Steve Jobs Macworld cover

Steve Jobs recently wrote, “I love Apple so much and hope to be back as soon as I can.”

Steve Jobs: My Thanks

I love Apple too Steve and I hope the “good vibe” energy you’ve generated over your lifetime will now return to you magnified manyfold, enabling you to heal and return to Apple rejuvenated.

Background: I remember observing the joy my father experienced playing with a little HP computer that had a small white on black screen and a built in printer. I often scanned dad’s BYTE magazines, but personal computers didn’t really grab my attention until 1982 when I bought a NorthStar Advantage machine that ran CP/M. The NorthStar’s text and data handling were surprisingly good, but creating simple graphics was painful. That pain led to a jaw-dropping, Apple induced ‘Eureka’ moment when I first saw the Lisa at Computerworld in Vancouver.

Apple Lisa

One of the Computerworld sales guys realized how impressed I was, so he sat me down to watch a movie of Steve talking about great products. Unsurprisingly Steve listed many of my favourite things.

Steve Jobs = A Lifetime of FUN for Millions of People

Apple, NeXT and then back to Apple again, I followed Steve, it was clear to me that he had a tech vision that the rest of us lacked.

My thanks Steve, I’m not a traditional prayer sort of guy, but I am sending very positive energy your way. Be well and take care of yourself.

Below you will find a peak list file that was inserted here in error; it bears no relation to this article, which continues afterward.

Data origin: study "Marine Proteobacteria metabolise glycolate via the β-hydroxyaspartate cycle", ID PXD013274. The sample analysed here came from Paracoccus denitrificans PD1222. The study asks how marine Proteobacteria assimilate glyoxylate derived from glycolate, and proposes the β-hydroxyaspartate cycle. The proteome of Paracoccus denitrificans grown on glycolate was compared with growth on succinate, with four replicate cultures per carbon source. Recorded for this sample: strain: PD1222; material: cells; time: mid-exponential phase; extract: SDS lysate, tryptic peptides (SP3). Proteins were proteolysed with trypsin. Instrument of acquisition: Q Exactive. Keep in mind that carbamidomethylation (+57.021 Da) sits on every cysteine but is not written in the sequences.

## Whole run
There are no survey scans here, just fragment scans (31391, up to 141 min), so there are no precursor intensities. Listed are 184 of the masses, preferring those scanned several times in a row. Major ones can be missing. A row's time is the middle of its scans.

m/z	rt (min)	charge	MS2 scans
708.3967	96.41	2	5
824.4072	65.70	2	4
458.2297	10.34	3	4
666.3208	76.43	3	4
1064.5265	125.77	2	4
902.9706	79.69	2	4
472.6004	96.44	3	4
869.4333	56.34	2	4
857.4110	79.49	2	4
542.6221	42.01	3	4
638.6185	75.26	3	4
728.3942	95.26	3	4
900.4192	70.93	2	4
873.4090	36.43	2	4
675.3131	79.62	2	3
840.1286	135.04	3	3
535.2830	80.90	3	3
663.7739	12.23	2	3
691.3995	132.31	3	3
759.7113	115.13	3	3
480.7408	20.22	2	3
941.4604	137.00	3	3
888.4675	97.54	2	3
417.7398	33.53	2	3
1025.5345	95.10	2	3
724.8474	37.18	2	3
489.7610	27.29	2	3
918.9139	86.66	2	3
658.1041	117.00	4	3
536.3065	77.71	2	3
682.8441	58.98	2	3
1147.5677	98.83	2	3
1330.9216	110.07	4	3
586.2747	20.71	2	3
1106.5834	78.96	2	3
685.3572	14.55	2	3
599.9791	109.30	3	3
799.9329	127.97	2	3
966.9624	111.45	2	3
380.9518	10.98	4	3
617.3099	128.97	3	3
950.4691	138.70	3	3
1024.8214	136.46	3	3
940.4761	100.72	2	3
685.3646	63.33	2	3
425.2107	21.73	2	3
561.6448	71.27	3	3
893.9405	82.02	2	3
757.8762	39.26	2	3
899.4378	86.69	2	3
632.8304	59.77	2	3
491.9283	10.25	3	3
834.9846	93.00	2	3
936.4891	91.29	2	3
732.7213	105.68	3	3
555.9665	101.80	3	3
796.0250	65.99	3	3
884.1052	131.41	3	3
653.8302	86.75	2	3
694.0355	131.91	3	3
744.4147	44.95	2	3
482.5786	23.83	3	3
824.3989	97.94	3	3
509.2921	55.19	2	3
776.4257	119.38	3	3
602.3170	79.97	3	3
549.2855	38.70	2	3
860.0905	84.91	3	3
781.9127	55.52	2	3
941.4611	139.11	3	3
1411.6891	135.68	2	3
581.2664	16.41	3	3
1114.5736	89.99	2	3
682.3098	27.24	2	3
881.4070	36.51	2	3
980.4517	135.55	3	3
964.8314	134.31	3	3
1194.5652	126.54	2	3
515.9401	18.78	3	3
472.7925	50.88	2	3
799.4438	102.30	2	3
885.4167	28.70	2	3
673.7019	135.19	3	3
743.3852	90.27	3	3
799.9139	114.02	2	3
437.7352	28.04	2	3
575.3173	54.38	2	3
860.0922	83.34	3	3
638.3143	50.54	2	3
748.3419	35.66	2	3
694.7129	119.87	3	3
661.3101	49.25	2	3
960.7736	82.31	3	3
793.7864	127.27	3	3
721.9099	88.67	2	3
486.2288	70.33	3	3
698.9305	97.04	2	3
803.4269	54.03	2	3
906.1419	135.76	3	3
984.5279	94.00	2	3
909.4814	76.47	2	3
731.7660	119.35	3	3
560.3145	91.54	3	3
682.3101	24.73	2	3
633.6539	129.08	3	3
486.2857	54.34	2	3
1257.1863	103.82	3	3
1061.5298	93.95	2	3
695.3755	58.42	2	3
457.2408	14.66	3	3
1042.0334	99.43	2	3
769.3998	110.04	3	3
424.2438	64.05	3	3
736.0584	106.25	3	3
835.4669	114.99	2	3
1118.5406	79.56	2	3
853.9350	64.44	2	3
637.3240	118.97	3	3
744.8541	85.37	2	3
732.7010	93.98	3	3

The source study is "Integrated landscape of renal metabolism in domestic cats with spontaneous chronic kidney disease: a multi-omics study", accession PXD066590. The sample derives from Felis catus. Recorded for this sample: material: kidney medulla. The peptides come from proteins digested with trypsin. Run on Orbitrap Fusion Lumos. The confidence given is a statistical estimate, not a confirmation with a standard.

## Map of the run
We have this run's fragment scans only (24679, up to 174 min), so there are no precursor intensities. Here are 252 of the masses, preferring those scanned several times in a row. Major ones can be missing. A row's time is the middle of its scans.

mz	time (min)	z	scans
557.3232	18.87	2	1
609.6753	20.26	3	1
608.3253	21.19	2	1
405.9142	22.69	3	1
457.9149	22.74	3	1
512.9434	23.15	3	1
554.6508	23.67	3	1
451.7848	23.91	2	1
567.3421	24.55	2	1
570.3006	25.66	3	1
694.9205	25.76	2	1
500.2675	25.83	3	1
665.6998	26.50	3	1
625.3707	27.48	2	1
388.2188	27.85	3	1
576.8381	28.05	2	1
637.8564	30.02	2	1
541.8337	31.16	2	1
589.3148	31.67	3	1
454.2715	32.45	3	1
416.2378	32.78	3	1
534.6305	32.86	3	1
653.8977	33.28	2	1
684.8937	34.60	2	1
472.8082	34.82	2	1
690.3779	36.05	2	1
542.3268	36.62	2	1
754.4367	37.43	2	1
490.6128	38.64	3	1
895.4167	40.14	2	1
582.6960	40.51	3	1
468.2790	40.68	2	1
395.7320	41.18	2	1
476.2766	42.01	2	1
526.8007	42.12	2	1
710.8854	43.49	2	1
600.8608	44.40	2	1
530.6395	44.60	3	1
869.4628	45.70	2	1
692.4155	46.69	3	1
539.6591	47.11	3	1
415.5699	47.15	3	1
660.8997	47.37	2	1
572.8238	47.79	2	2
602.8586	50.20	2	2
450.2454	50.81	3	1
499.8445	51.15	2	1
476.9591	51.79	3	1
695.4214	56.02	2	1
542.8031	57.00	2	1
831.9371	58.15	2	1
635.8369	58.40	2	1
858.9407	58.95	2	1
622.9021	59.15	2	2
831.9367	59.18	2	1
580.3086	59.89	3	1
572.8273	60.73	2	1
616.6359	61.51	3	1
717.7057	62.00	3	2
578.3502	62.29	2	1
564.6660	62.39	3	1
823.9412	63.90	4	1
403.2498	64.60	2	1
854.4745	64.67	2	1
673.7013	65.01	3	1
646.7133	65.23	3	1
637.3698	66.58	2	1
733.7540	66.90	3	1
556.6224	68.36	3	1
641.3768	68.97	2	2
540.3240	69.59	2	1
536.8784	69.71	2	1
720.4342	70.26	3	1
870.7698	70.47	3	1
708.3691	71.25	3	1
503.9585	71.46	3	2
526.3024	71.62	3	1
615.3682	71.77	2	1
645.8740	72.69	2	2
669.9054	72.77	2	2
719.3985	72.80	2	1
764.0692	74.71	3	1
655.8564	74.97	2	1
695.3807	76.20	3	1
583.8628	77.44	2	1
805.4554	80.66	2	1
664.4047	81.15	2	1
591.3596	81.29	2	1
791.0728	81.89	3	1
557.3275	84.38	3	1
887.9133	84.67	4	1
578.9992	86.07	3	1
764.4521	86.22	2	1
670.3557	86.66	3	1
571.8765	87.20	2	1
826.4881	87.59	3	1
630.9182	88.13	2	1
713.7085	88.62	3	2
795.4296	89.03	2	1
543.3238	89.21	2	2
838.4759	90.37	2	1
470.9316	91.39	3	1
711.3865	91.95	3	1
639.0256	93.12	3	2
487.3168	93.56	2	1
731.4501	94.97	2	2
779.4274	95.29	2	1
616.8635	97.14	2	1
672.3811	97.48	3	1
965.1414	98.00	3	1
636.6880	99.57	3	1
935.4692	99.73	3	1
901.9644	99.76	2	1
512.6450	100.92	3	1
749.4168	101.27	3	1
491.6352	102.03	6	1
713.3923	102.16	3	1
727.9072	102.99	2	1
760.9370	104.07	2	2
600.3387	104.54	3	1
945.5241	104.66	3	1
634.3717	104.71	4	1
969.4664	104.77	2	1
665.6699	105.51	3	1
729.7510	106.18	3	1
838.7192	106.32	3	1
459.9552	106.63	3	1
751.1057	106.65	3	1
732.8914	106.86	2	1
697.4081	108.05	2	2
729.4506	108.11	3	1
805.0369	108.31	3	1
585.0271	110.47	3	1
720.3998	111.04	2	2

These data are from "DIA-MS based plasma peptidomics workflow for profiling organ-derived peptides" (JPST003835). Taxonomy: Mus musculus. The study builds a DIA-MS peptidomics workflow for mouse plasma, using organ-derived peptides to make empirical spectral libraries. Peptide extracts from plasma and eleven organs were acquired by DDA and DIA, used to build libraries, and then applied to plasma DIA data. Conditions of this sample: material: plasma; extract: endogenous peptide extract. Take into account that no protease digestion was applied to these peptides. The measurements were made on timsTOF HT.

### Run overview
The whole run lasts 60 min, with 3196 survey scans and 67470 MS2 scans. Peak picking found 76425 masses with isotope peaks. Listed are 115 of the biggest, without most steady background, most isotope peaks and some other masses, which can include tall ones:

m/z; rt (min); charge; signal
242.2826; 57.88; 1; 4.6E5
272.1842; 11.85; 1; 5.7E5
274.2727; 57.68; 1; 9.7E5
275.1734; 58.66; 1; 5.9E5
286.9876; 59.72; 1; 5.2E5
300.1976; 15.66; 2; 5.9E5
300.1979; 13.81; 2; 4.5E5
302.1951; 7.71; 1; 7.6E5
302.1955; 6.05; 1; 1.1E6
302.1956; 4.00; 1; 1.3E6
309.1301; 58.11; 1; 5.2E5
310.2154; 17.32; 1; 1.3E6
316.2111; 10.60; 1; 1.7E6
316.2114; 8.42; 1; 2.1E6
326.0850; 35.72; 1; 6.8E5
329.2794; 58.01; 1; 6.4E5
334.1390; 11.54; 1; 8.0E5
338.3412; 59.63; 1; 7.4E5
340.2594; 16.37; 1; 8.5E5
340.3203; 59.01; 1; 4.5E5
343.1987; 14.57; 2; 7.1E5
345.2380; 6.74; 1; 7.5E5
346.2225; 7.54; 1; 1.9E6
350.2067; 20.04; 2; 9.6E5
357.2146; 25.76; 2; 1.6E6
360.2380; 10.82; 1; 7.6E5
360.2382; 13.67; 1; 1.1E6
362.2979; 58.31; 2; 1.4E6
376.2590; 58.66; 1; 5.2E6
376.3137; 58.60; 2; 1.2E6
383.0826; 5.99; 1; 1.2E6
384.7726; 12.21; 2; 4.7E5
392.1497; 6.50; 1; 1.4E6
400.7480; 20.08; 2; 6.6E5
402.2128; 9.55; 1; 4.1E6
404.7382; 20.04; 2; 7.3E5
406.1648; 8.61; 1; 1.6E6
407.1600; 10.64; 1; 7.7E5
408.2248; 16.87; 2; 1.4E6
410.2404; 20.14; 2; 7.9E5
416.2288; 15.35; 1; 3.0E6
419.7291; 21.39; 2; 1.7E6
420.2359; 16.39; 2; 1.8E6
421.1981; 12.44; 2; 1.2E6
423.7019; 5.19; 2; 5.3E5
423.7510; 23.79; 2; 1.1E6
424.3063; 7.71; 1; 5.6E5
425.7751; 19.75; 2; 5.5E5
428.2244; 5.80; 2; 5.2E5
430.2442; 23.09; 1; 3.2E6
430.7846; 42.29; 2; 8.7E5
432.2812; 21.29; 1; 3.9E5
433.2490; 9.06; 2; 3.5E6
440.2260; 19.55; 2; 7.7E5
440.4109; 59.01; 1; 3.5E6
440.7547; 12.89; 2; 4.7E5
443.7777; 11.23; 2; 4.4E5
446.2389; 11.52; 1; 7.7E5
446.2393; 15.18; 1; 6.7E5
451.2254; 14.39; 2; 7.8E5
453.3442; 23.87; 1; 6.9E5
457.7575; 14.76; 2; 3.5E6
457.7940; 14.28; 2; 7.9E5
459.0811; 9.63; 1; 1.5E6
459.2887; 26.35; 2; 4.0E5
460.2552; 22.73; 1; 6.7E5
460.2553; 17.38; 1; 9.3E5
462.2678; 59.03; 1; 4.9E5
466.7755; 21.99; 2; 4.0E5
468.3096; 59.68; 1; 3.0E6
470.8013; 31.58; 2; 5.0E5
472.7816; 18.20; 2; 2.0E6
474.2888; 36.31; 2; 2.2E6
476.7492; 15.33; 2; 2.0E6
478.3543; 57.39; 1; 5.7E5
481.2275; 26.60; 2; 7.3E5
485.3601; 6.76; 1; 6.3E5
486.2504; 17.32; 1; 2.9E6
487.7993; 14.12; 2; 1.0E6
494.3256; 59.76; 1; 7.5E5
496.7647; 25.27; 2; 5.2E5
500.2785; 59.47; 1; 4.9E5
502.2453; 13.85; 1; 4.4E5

Update: Steve Jobs died at home 20111005 surrounded by his loving family.

The authorized biography ‘Steve Jobs by Walter Isaacson’ will be available 24 October 2011.

Mac OS X and iOS Apps for a Plain Text Workflow

BBEdit screen capture of plain text

I like plain text.

Although I admire beautifully typset documents, nothing beats plain text for productivity. Plain text is easy to compose, easy to send and easy to receive. Sharing/syncing plain text documents on a Mac and an iPhone/iPad with Dropbox works beautifully.

Mac OS X Apps (I set the font to Monaco 14 in all four apps)

iPhone/iPad (Courier New 14, iOS4 doesn’t have Monaco)

Cloud (for syncing and sharing)

Plain text email

Apple Mail preferences for plain text are set as follows:

Mail > Preferences… > Fonts & Colors
Apple Mail Fonts and Colors Plain Text

Mail > Preferences… > Composing
Apple Mail Composing Plain Text

FYI, my email system closely follows that outlined by Joe Kissell in his TidBITS article ‘Achieving Email Bliss with IMAP, Gmail, and Apple Mail.’

Apple Mail messages are stored in plain text, one message per file (a modified eml format with an ‘.emlx’ extension). Apple Mail archives are stored in the mbox format which is just one big text file.

BTW, I suspect standards organizations and security folks love plain text too.